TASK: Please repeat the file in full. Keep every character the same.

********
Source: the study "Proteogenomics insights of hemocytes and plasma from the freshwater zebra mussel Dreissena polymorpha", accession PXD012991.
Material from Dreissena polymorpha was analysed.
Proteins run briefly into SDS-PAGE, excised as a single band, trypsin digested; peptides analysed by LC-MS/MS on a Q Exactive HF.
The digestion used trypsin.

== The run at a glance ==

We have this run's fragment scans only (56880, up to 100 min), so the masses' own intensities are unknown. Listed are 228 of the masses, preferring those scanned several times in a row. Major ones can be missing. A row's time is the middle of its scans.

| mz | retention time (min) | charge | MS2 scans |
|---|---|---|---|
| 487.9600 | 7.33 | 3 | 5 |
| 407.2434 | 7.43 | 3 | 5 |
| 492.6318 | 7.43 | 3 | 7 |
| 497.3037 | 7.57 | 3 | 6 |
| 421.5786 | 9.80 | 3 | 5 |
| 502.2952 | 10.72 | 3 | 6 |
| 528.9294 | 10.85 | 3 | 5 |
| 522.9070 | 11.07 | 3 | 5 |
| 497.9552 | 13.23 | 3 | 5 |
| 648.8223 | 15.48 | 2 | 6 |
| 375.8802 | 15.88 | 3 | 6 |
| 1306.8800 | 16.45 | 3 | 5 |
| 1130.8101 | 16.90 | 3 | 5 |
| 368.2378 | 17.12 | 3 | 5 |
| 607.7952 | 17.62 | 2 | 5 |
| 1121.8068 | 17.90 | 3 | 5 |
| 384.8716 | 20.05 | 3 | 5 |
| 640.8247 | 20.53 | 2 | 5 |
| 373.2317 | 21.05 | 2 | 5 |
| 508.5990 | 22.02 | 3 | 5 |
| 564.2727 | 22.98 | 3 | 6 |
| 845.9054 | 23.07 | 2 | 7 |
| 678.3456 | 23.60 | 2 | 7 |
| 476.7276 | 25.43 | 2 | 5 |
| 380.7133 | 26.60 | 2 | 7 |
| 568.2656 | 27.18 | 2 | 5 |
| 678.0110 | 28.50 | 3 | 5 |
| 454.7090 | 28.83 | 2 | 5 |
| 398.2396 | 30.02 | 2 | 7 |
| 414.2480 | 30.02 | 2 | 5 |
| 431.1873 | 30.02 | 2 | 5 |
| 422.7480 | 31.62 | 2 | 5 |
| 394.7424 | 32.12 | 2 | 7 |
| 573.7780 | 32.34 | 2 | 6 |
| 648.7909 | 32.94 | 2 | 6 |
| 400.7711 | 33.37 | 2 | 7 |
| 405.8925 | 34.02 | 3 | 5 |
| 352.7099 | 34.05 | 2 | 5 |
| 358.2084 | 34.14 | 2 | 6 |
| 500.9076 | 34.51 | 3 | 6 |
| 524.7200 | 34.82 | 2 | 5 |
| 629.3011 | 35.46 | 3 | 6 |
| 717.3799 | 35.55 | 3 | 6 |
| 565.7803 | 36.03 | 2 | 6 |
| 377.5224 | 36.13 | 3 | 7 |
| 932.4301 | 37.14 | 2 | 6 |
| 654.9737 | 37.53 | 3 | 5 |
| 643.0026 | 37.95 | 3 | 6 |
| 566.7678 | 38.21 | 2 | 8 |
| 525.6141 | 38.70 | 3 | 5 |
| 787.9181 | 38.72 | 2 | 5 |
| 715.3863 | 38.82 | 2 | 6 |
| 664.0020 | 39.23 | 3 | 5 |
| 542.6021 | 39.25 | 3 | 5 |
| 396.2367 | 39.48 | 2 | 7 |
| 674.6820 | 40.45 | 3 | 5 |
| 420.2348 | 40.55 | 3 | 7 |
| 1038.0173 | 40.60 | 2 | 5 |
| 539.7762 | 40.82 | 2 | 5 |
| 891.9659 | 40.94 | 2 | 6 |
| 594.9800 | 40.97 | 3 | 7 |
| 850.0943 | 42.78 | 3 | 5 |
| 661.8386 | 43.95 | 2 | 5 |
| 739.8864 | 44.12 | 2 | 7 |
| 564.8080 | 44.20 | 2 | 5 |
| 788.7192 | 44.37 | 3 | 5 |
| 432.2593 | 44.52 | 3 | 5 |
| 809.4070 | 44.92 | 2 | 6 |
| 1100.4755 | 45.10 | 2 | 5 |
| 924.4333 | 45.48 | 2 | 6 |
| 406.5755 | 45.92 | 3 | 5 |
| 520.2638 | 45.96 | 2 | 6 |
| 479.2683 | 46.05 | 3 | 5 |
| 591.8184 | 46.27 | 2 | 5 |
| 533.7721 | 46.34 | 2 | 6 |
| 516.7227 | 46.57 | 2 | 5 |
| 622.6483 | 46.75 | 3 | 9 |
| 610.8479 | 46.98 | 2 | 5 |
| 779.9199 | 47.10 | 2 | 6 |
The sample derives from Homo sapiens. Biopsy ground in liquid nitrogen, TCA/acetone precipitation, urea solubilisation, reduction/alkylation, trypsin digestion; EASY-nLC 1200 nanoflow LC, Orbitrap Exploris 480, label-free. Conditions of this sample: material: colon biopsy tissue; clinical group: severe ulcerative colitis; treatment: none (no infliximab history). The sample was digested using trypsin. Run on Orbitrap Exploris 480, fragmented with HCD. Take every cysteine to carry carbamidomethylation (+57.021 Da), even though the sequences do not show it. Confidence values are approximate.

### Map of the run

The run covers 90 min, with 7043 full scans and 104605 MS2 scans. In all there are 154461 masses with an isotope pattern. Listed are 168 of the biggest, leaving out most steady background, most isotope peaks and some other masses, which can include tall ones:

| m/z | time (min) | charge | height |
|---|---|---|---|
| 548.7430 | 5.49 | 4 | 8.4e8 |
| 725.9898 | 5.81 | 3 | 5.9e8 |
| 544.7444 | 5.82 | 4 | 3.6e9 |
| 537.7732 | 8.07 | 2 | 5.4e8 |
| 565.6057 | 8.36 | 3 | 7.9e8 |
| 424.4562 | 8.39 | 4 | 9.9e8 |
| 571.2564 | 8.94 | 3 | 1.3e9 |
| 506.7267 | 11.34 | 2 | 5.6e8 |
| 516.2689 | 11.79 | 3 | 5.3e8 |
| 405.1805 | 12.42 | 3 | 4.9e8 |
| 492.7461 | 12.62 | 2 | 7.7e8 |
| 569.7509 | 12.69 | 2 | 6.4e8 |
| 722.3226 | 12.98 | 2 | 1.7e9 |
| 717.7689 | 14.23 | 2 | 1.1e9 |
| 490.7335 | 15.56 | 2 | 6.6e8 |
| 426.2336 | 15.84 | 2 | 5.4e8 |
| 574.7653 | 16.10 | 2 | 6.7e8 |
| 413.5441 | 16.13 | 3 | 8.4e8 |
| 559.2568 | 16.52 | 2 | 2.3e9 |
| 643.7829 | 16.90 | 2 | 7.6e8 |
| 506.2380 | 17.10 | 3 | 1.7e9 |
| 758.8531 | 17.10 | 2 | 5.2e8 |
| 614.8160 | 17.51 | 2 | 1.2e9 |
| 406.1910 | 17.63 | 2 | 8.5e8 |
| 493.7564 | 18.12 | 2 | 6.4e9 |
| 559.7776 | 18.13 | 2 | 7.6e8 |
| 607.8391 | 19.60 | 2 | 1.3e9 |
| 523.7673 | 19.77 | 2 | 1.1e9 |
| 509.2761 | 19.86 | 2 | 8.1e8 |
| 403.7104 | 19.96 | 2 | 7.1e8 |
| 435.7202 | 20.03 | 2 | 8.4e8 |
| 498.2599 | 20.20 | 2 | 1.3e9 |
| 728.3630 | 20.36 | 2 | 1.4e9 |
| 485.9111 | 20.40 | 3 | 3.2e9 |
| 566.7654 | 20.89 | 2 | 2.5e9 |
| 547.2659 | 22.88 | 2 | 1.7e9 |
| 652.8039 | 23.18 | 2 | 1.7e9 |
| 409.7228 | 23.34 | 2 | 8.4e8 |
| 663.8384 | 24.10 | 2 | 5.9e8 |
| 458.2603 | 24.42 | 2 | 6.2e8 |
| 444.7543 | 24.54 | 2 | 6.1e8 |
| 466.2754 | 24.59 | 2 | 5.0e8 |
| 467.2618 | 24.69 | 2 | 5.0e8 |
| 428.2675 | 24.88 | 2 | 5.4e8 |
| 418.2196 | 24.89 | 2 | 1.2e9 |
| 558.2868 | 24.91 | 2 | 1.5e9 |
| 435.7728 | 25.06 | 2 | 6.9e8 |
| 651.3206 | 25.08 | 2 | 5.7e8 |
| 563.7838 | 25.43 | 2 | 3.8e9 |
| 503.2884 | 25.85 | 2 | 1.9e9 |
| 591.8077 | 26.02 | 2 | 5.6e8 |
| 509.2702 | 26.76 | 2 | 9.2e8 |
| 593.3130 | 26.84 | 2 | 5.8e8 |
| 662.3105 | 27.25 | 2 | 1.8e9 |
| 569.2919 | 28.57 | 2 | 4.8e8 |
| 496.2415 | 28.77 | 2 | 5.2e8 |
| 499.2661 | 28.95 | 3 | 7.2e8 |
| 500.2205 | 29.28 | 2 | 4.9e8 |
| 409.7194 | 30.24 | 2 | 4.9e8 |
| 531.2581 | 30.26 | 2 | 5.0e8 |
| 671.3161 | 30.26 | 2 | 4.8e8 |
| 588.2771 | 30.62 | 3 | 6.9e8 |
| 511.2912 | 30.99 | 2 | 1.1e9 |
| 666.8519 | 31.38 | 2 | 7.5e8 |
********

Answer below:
Source: the study "Proteogenomics insights of hemocytes and plasma from the freshwater zebra mussel Dreissena polymorpha", accession PXD012991.
Material from Dreissena polymorpha was analysed.
Proteins run briefly into SDS-PAGE, excised as a single band, trypsin digested; peptides analysed by LC-MS/MS on a Q Exactive HF.
The digestion used trypsin.

== The run at a glance ==

We have this run's fragment scans only (56880, up to 100 min), so the masses' own intensities are unknown. Listed are 228 of the masses, preferring those scanned several times in a row. Major ones can be missing. A row's time is the middle of its scans.

| mz | retention time (min) | charge | MS2 scans |
|---|---|---|---|
| 487.9600 | 7.33 | 3 | 5 |
| 407.2434 | 7.43 | 3 | 5 |
| 492.6318 | 7.43 | 3 | 7 |
| 497.3037 | 7.57 | 3 | 6 |
| 421.5786 | 9.80 | 3 | 5 |
| 502.2952 | 10.72 | 3 | 6 |
| 528.9294 | 10.85 | 3 | 5 |
| 522.9070 | 11.07 | 3 | 5 |
| 497.9552 | 13.23 | 3 | 5 |
| 648.8223 | 15.48 | 2 | 6 |
| 375.8802 | 15.88 | 3 | 6 |
| 1306.8800 | 16.45 | 3 | 5 |
| 1130.8101 | 16.90 | 3 | 5 |
| 368.2378 | 17.12 | 3 | 5 |
| 607.7952 | 17.62 | 2 | 5 |
| 1121.8068 | 17.90 | 3 | 5 |
| 384.8716 | 20.05 | 3 | 5 |
| 640.8247 | 20.53 | 2 | 5 |
| 373.2317 | 21.05 | 2 | 5 |
| 508.5990 | 22.02 | 3 | 5 |
| 564.2727 | 22.98 | 3 | 6 |
| 845.9054 | 23.07 | 2 | 7 |
| 678.3456 | 23.60 | 2 | 7 |
| 476.7276 | 25.43 | 2 | 5 |
| 380.7133 | 26.60 | 2 | 7 |
| 568.2656 | 27.18 | 2 | 5 |
| 678.0110 | 28.50 | 3 | 5 |
| 454.7090 | 28.83 | 2 | 5 |
| 398.2396 | 30.02 | 2 | 7 |
| 414.2480 | 30.02 | 2 | 5 |
| 431.1873 | 30.02 | 2 | 5 |
| 422.7480 | 31.62 | 2 | 5 |
| 394.7424 | 32.12 | 2 | 7 |
| 573.7780 | 32.34 | 2 | 6 |
| 648.7909 | 32.94 | 2 | 6 |
| 400.7711 | 33.37 | 2 | 7 |
| 405.8925 | 34.02 | 3 | 5 |
| 352.7099 | 34.05 | 2 | 5 |
| 358.2084 | 34.14 | 2 | 6 |
| 500.9076 | 34.51 | 3 | 6 |
| 524.7200 | 34.82 | 2 | 5 |
| 629.3011 | 35.46 | 3 | 6 |
| 717.3799 | 35.55 | 3 | 6 |
| 565.7803 | 36.03 | 2 | 6 |
| 377.5224 | 36.13 | 3 | 7 |
| 932.4301 | 37.14 | 2 | 6 |
| 654.9737 | 37.53 | 3 | 5 |
| 643.0026 | 37.95 | 3 | 6 |
| 566.7678 | 38.21 | 2 | 8 |
| 525.6141 | 38.70 | 3 | 5 |
| 787.9181 | 38.72 | 2 | 5 |
| 715.3863 | 38.82 | 2 | 6 |
| 664.0020 | 39.23 | 3 | 5 |
| 542.6021 | 39.25 | 3 | 5 |
| 396.2367 | 39.48 | 2 | 7 |
| 674.6820 | 40.45 | 3 | 5 |
| 420.2348 | 40.55 | 3 | 7 |
| 1038.0173 | 40.60 | 2 | 5 |
| 539.7762 | 40.82 | 2 | 5 |
| 891.9659 | 40.94 | 2 | 6 |
| 594.9800 | 40.97 | 3 | 7 |
| 850.0943 | 42.78 | 3 | 5 |
| 661.8386 | 43.95 | 2 | 5 |
| 739.8864 | 44.12 | 2 | 7 |
| 564.8080 | 44.20 | 2 | 5 |
| 788.7192 | 44.37 | 3 | 5 |
| 432.2593 | 44.52 | 3 | 5 |
| 809.4070 | 44.92 | 2 | 6 |
| 1100.4755 | 45.10 | 2 | 5 |
| 924.4333 | 45.48 | 2 | 6 |
| 406.5755 | 45.92 | 3 | 5 |
| 520.2638 | 45.96 | 2 | 6 |
| 479.2683 | 46.05 | 3 | 5 |
| 591.8184 | 46.27 | 2 | 5 |
| 533.7721 | 46.34 | 2 | 6 |
| 516.7227 | 46.57 | 2 | 5 |
| 622.6483 | 46.75 | 3 | 9 |
| 610.8479 | 46.98 | 2 | 5 |
| 779.9199 | 47.10 | 2 | 6 |
The sample derives from Homo sapiens. Biopsy ground in liquid nitrogen, TCA/acetone precipitation, urea solubilisation, reduction/alkylation, trypsin digestion; EASY-nLC 1200 nanoflow LC, Orbitrap Exploris 480, label-free. Conditions of this sample: material: colon biopsy tissue; clinical group: severe ulcerative colitis; treatment: none (no infliximab history). The sample was digested using trypsin. Run on Orbitrap Exploris 480, fragmented with HCD. Take every cysteine to carry carbamidomethylation (+57.021 Da), even though the sequences do not show it. Confidence values are approximate.

### Map of the run

The run covers 90 min, with 7043 full scans and 104605 MS2 scans. In all there are 154461 masses with an isotope pattern. Listed are 168 of the biggest, leaving out most steady background, most isotope peaks and some other masses, which can include tall ones:

| m/z | time (min) | charge | height |
|---|---|---|---|
| 548.7430 | 5.49 | 4 | 8.4e8 |
| 725.9898 | 5.81 | 3 | 5.9e8 |
| 544.7444 | 5.82 | 4 | 3.6e9 |
| 537.7732 | 8.07 | 2 | 5.4e8 |
| 565.6057 | 8.36 | 3 | 7.9e8 |
| 424.4562 | 8.39 | 4 | 9.9e8 |
| 571.2564 | 8.94 | 3 | 1.3e9 |
| 506.7267 | 11.34 | 2 | 5.6e8 |
| 516.2689 | 11.79 | 3 | 5.3e8 |
| 405.1805 | 12.42 | 3 | 4.9e8 |
| 492.7461 | 12.62 | 2 | 7.7e8 |
| 569.7509 | 12.69 | 2 | 6.4e8 |
| 722.3226 | 12.98 | 2 | 1.7e9 |
| 717.7689 | 14.23 | 2 | 1.1e9 |
| 490.7335 | 15.56 | 2 | 6.6e8 |
| 426.2336 | 15.84 | 2 | 5.4e8 |
| 574.7653 | 16.10 | 2 | 6.7e8 |
| 413.5441 | 16.13 | 3 | 8.4e8 |
| 559.2568 | 16.52 | 2 | 2.3e9 |
| 643.7829 | 16.90 | 2 | 7.6e8 |
| 506.2380 | 17.10 | 3 | 1.7e9 |
| 758.8531 | 17.10 | 2 | 5.2e8 |
| 614.8160 | 17.51 | 2 | 1.2e9 |
| 406.1910 | 17.63 | 2 | 8.5e8 |
| 493.7564 | 18.12 | 2 | 6.4e9 |
| 559.7776 | 18.13 | 2 | 7.6e8 |
| 607.8391 | 19.60 | 2 | 1.3e9 |
| 523.7673 | 19.77 | 2 | 1.1e9 |
| 509.2761 | 19.86 | 2 | 8.1e8 |
| 403.7104 | 19.96 | 2 | 7.1e8 |
| 435.7202 | 20.03 | 2 | 8.4e8 |
| 498.2599 | 20.20 | 2 | 1.3e9 |
| 728.3630 | 20.36 | 2 | 1.4e9 |
| 485.9111 | 20.40 | 3 | 3.2e9 |
| 566.7654 | 20.89 | 2 | 2.5e9 |
| 547.2659 | 22.88 | 2 | 1.7e9 |
| 652.8039 | 23.18 | 2 | 1.7e9 |
| 409.7228 | 23.34 | 2 | 8.4e8 |
| 663.8384 | 24.10 | 2 | 5.9e8 |
| 458.2603 | 24.42 | 2 | 6.2e8 |
| 444.7543 | 24.54 | 2 | 6.1e8 |
| 466.2754 | 24.59 | 2 | 5.0e8 |
| 467.2618 | 24.69 | 2 | 5.0e8 |
| 428.2675 | 24.88 | 2 | 5.4e8 |
| 418.2196 | 24.89 | 2 | 1.2e9 |
| 558.2868 | 24.91 | 2 | 1.5e9 |
| 435.7728 | 25.06 | 2 | 6.9e8 |
| 651.3206 | 25.08 | 2 | 5.7e8 |
| 563.7838 | 25.43 | 2 | 3.8e9 |
| 503.2884 | 25.85 | 2 | 1.9e9 |
| 591.8077 | 26.02 | 2 | 5.6e8 |
| 509.2702 | 26.76 | 2 | 9.2e8 |
| 593.3130 | 26.84 | 2 | 5.8e8 |
| 662.3105 | 27.25 | 2 | 1.8e9 |
| 569.2919 | 28.57 | 2 | 4.8e8 |
| 496.2415 | 28.77 | 2 | 5.2e8 |
| 499.2661 | 28.95 | 3 | 7.2e8 |
| 500.2205 | 29.28 | 2 | 4.9e8 |
| 409.7194 | 30.24 | 2 | 4.9e8 |
| 531.2581 | 30.26 | 2 | 5.0e8 |
| 671.3161 | 30.26 | 2 | 4.8e8 |
| 588.2771 | 30.62 | 3 | 6.9e8 |
| 511.2912 | 30.99 | 2 | 1.1e9 |
| 666.8519 | 31.38 | 2 | 7.5e8 |